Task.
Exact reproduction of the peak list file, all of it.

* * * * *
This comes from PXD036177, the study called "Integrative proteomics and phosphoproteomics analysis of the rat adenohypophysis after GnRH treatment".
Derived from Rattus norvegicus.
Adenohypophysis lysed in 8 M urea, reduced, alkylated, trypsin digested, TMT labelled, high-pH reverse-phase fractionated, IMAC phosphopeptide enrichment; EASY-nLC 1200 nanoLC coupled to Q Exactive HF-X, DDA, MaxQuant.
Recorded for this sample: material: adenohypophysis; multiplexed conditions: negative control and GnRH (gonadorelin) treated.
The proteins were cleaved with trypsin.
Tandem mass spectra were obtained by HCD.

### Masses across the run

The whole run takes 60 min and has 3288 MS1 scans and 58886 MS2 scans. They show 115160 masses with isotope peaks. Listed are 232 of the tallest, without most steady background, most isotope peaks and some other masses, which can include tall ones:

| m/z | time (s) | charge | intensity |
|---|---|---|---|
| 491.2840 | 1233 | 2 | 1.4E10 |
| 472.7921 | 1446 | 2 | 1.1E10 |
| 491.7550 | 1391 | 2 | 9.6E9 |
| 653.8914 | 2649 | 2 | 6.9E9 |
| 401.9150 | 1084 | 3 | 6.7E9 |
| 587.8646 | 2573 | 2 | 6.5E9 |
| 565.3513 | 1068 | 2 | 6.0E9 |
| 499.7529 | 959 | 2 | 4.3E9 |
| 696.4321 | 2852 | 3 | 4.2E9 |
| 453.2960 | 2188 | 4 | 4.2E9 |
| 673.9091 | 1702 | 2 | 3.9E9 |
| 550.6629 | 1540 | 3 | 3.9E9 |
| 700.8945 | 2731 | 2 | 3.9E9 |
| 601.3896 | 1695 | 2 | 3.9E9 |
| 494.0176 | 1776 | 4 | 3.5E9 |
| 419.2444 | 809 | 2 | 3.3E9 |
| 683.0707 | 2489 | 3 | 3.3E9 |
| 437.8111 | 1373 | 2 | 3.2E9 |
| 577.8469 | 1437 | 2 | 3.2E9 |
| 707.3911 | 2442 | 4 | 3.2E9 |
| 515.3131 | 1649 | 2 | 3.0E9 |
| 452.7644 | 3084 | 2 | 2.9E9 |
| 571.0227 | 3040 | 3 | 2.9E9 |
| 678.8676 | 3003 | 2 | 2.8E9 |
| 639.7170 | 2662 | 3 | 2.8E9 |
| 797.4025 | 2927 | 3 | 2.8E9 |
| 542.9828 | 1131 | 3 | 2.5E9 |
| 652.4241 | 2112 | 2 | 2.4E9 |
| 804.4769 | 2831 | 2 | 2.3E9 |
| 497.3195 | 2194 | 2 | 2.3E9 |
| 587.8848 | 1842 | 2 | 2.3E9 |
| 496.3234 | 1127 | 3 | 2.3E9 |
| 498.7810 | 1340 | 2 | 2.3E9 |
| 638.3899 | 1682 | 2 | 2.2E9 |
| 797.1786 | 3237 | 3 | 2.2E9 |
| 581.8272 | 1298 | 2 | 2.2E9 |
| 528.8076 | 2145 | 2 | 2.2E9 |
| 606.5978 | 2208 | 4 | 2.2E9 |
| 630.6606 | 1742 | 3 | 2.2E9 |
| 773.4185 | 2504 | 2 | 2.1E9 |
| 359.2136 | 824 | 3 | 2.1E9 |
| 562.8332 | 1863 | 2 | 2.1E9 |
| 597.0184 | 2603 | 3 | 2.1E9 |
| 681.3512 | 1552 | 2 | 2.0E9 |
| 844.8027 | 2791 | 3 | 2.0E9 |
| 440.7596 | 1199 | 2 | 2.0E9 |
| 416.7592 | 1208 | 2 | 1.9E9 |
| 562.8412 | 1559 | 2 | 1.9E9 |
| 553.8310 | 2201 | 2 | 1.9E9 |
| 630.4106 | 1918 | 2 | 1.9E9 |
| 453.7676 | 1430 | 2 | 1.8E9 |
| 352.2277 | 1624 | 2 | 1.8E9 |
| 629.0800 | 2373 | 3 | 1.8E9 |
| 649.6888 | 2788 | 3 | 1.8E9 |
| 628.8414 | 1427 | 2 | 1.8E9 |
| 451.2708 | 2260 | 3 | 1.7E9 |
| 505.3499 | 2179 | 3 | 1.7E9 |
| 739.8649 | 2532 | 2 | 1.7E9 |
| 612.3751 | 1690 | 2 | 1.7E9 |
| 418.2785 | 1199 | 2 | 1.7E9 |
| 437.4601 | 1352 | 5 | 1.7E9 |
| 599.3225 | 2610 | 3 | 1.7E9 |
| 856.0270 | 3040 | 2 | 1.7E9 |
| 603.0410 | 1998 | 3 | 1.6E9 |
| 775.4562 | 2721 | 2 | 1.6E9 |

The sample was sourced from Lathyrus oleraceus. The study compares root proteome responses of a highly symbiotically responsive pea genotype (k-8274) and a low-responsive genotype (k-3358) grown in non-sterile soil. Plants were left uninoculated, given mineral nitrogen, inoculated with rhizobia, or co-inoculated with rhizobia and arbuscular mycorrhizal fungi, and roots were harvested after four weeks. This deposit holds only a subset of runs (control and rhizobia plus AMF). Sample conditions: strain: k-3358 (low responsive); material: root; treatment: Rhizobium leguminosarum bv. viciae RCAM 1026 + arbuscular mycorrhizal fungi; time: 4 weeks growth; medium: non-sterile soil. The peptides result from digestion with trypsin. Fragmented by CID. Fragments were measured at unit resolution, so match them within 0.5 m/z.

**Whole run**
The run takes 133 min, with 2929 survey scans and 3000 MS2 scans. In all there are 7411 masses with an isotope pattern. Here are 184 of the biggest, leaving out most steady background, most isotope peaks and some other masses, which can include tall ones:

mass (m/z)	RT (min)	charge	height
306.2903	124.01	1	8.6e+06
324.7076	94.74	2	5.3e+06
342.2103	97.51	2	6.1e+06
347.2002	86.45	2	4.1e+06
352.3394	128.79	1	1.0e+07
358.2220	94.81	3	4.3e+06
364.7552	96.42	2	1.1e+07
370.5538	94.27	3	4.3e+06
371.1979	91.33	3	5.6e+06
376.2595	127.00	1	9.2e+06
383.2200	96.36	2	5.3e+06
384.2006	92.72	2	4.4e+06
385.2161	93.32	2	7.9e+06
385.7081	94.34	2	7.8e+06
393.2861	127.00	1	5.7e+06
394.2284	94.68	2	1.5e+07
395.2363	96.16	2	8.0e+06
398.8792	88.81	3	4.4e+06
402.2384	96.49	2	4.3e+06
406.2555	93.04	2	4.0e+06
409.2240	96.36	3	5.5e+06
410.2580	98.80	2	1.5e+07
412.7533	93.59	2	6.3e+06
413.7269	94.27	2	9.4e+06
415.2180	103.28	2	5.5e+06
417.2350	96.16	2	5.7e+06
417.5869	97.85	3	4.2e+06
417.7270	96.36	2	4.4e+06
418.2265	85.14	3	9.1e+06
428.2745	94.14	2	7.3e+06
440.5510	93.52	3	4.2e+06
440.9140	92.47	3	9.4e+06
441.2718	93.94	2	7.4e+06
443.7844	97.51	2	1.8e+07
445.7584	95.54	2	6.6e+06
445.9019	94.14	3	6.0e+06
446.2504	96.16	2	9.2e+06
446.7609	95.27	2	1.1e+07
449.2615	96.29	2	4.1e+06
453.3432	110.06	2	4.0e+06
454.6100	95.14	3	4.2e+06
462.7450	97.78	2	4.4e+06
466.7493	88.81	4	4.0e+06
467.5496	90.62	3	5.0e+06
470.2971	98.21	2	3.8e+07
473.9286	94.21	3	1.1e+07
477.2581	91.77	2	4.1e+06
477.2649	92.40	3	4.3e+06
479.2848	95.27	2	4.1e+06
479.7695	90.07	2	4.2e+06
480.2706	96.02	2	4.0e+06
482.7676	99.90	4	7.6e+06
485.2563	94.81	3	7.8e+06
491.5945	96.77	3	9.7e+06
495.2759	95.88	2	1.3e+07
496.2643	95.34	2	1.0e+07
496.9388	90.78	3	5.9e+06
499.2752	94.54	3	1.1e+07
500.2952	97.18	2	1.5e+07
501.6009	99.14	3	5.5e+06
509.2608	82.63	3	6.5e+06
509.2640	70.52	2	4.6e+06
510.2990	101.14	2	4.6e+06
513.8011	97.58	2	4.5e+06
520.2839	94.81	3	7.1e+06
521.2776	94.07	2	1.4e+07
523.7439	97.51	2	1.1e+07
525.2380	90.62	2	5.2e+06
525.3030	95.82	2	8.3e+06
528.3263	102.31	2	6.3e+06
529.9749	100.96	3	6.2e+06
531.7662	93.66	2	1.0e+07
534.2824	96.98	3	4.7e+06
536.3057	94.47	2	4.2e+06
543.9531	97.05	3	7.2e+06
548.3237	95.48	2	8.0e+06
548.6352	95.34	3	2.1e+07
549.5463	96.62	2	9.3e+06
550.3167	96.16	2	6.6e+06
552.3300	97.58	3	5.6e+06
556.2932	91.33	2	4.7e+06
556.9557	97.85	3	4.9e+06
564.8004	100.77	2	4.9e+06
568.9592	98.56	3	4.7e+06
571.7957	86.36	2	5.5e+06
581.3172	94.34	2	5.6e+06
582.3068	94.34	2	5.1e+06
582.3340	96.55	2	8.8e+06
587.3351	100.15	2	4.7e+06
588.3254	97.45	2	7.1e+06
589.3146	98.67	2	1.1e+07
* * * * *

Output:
This comes from PXD036177, the study called "Integrative proteomics and phosphoproteomics analysis of the rat adenohypophysis after GnRH treatment".
Derived from Rattus norvegicus.
Adenohypophysis lysed in 8 M urea, reduced, alkylated, trypsin digested, TMT labelled, high-pH reverse-phase fractionated, IMAC phosphopeptide enrichment; EASY-nLC 1200 nanoLC coupled to Q Exactive HF-X, DDA, MaxQuant.
Recorded for this sample: material: adenohypophysis; multiplexed conditions: negative control and GnRH (gonadorelin) treated.
The proteins were cleaved with trypsin.
Tandem mass spectra were obtained by HCD.

### Masses across the run

The whole run takes 60 min and has 3288 MS1 scans and 58886 MS2 scans. They show 115160 masses with isotope peaks. Listed are 232 of the tallest, without most steady background, most isotope peaks and some other masses, which can include tall ones:

| m/z | time (s) | charge | intensity |
|---|---|---|---|
| 491.2840 | 1233 | 2 | 1.4E10 |
| 472.7921 | 1446 | 2 | 1.1E10 |
| 491.7550 | 1391 | 2 | 9.6E9 |
| 653.8914 | 2649 | 2 | 6.9E9 |
| 401.9150 | 1084 | 3 | 6.7E9 |
| 587.8646 | 2573 | 2 | 6.5E9 |
| 565.3513 | 1068 | 2 | 6.0E9 |
| 499.7529 | 959 | 2 | 4.3E9 |
| 696.4321 | 2852 | 3 | 4.2E9 |
| 453.2960 | 2188 | 4 | 4.2E9 |
| 673.9091 | 1702 | 2 | 3.9E9 |
| 550.6629 | 1540 | 3 | 3.9E9 |
| 700.8945 | 2731 | 2 | 3.9E9 |
| 601.3896 | 1695 | 2 | 3.9E9 |
| 494.0176 | 1776 | 4 | 3.5E9 |
| 419.2444 | 809 | 2 | 3.3E9 |
| 683.0707 | 2489 | 3 | 3.3E9 |
| 437.8111 | 1373 | 2 | 3.2E9 |
| 577.8469 | 1437 | 2 | 3.2E9 |
| 707.3911 | 2442 | 4 | 3.2E9 |
| 515.3131 | 1649 | 2 | 3.0E9 |
| 452.7644 | 3084 | 2 | 2.9E9 |
| 571.0227 | 3040 | 3 | 2.9E9 |
| 678.8676 | 3003 | 2 | 2.8E9 |
| 639.7170 | 2662 | 3 | 2.8E9 |
| 797.4025 | 2927 | 3 | 2.8E9 |
| 542.9828 | 1131 | 3 | 2.5E9 |
| 652.4241 | 2112 | 2 | 2.4E9 |
| 804.4769 | 2831 | 2 | 2.3E9 |
| 497.3195 | 2194 | 2 | 2.3E9 |
| 587.8848 | 1842 | 2 | 2.3E9 |
| 496.3234 | 1127 | 3 | 2.3E9 |
| 498.7810 | 1340 | 2 | 2.3E9 |
| 638.3899 | 1682 | 2 | 2.2E9 |
| 797.1786 | 3237 | 3 | 2.2E9 |
| 581.8272 | 1298 | 2 | 2.2E9 |
| 528.8076 | 2145 | 2 | 2.2E9 |
| 606.5978 | 2208 | 4 | 2.2E9 |
| 630.6606 | 1742 | 3 | 2.2E9 |
| 773.4185 | 2504 | 2 | 2.1E9 |
| 359.2136 | 824 | 3 | 2.1E9 |
| 562.8332 | 1863 | 2 | 2.1E9 |
| 597.0184 | 2603 | 3 | 2.1E9 |
| 681.3512 | 1552 | 2 | 2.0E9 |
| 844.8027 | 2791 | 3 | 2.0E9 |
| 440.7596 | 1199 | 2 | 2.0E9 |
| 416.7592 | 1208 | 2 | 1.9E9 |
| 562.8412 | 1559 | 2 | 1.9E9 |
| 553.8310 | 2201 | 2 | 1.9E9 |
| 630.4106 | 1918 | 2 | 1.9E9 |
| 453.7676 | 1430 | 2 | 1.8E9 |
| 352.2277 | 1624 | 2 | 1.8E9 |
| 629.0800 | 2373 | 3 | 1.8E9 |
| 649.6888 | 2788 | 3 | 1.8E9 |
| 628.8414 | 1427 | 2 | 1.8E9 |
| 451.2708 | 2260 | 3 | 1.7E9 |
| 505.3499 | 2179 | 3 | 1.7E9 |
| 739.8649 | 2532 | 2 | 1.7E9 |
| 612.3751 | 1690 | 2 | 1.7E9 |
| 418.2785 | 1199 | 2 | 1.7E9 |
| 437.4601 | 1352 | 5 | 1.7E9 |
| 599.3225 | 2610 | 3 | 1.7E9 |
| 856.0270 | 3040 | 2 | 1.7E9 |
| 603.0410 | 1998 | 3 | 1.6E9 |
| 775.4562 | 2721 | 2 | 1.6E9 |

The sample was sourced from Lathyrus oleraceus. The study compares root proteome responses of a highly symbiotically responsive pea genotype (k-8274) and a low-responsive genotype (k-3358) grown in non-sterile soil. Plants were left uninoculated, given mineral nitrogen, inoculated with rhizobia, or co-inoculated with rhizobia and arbuscular mycorrhizal fungi, and roots were harvested after four weeks. This deposit holds only a subset of runs (control and rhizobia plus AMF). Sample conditions: strain: k-3358 (low responsive); material: root; treatment: Rhizobium leguminosarum bv. viciae RCAM 1026 + arbuscular mycorrhizal fungi; time: 4 weeks growth; medium: non-sterile soil. The peptides result from digestion with trypsin. Fragmented by CID. Fragments were measured at unit resolution, so match them within 0.5 m/z.

**Whole run**
The run takes 133 min, with 2929 survey scans and 3000 MS2 scans. In all there are 7411 masses with an isotope pattern. Here are 184 of the biggest, leaving out most steady background, most isotope peaks and some other masses, which can include tall ones:

mass (m/z)	RT (min)	charge	height
306.2903	124.01	1	8.6e+06
324.7076	94.74	2	5.3e+06
342.2103	97.51	2	6.1e+06
347.2002	86.45	2	4.1e+06
352.3394	128.79	1	1.0e+07
358.2220	94.81	3	4.3e+06
364.7552	96.42	2	1.1e+07
370.5538	94.27	3	4.3e+06
371.1979	91.33	3	5.6e+06
376.2595	127.00	1	9.2e+06
383.2200	96.36	2	5.3e+06
384.2006	92.72	2	4.4e+06
385.2161	93.32	2	7.9e+06
385.7081	94.34	2	7.8e+06
393.2861	127.00	1	5.7e+06
394.2284	94.68	2	1.5e+07
395.2363	96.16	2	8.0e+06
398.8792	88.81	3	4.4e+06
402.2384	96.49	2	4.3e+06
406.2555	93.04	2	4.0e+06
409.2240	96.36	3	5.5e+06
410.2580	98.80	2	1.5e+07
412.7533	93.59	2	6.3e+06
413.7269	94.27	2	9.4e+06
415.2180	103.28	2	5.5e+06
417.2350	96.16	2	5.7e+06
417.5869	97.85	3	4.2e+06
417.7270	96.36	2	4.4e+06
418.2265	85.14	3	9.1e+06
428.2745	94.14	2	7.3e+06
440.5510	93.52	3	4.2e+06
440.9140	92.47	3	9.4e+06
441.2718	93.94	2	7.4e+06
443.7844	97.51	2	1.8e+07
445.7584	95.54	2	6.6e+06
445.9019	94.14	3	6.0e+06
446.2504	96.16	2	9.2e+06
446.7609	95.27	2	1.1e+07
449.2615	96.29	2	4.1e+06
453.3432	110.06	2	4.0e+06
454.6100	95.14	3	4.2e+06
462.7450	97.78	2	4.4e+06
466.7493	88.81	4	4.0e+06
467.5496	90.62	3	5.0e+06
470.2971	98.21	2	3.8e+07
473.9286	94.21	3	1.1e+07
477.2581	91.77	2	4.1e+06
477.2649	92.40	3	4.3e+06
479.2848	95.27	2	4.1e+06
479.7695	90.07	2	4.2e+06
480.2706	96.02	2	4.0e+06
482.7676	99.90	4	7.6e+06
485.2563	94.81	3	7.8e+06
491.5945	96.77	3	9.7e+06
495.2759	95.88	2	1.3e+07
496.2643	95.34	2	1.0e+07
496.9388	90.78	3	5.9e+06
499.2752	94.54	3	1.1e+07
500.2952	97.18	2	1.5e+07
501.6009	99.14	3	5.5e+06
509.2608	82.63	3	6.5e+06
509.2640	70.52	2	4.6e+06
510.2990	101.14	2	4.6e+06
513.8011	97.58	2	4.5e+06
520.2839	94.81	3	7.1e+06
521.2776	94.07	2	1.4e+07
523.7439	97.51	2	1.1e+07
525.2380	90.62	2	5.2e+06
525.3030	95.82	2	8.3e+06
528.3263	102.31	2	6.3e+06
529.9749	100.96	3	6.2e+06
531.7662	93.66	2	1.0e+07
534.2824	96.98	3	4.7e+06
536.3057	94.47	2	4.2e+06
543.9531	97.05	3	7.2e+06
548.3237	95.48	2	8.0e+06
548.6352	95.34	3	2.1e+07
549.5463	96.62	2	9.3e+06
550.3167	96.16	2	6.6e+06
552.3300	97.58	3	5.6e+06
556.2932	91.33	2	4.7e+06
556.9557	97.85	3	4.9e+06
564.8004	100.77	2	4.9e+06
568.9592	98.56	3	4.7e+06
571.7957	86.36	2	5.5e+06
581.3172	94.34	2	5.6e+06
582.3068	94.34	2	5.1e+06
582.3340	96.55	2	8.8e+06
587.3351	100.15	2	4.7e+06
588.3254	97.45	2	7.1e+06
589.3146	98.67	2	1.1e+07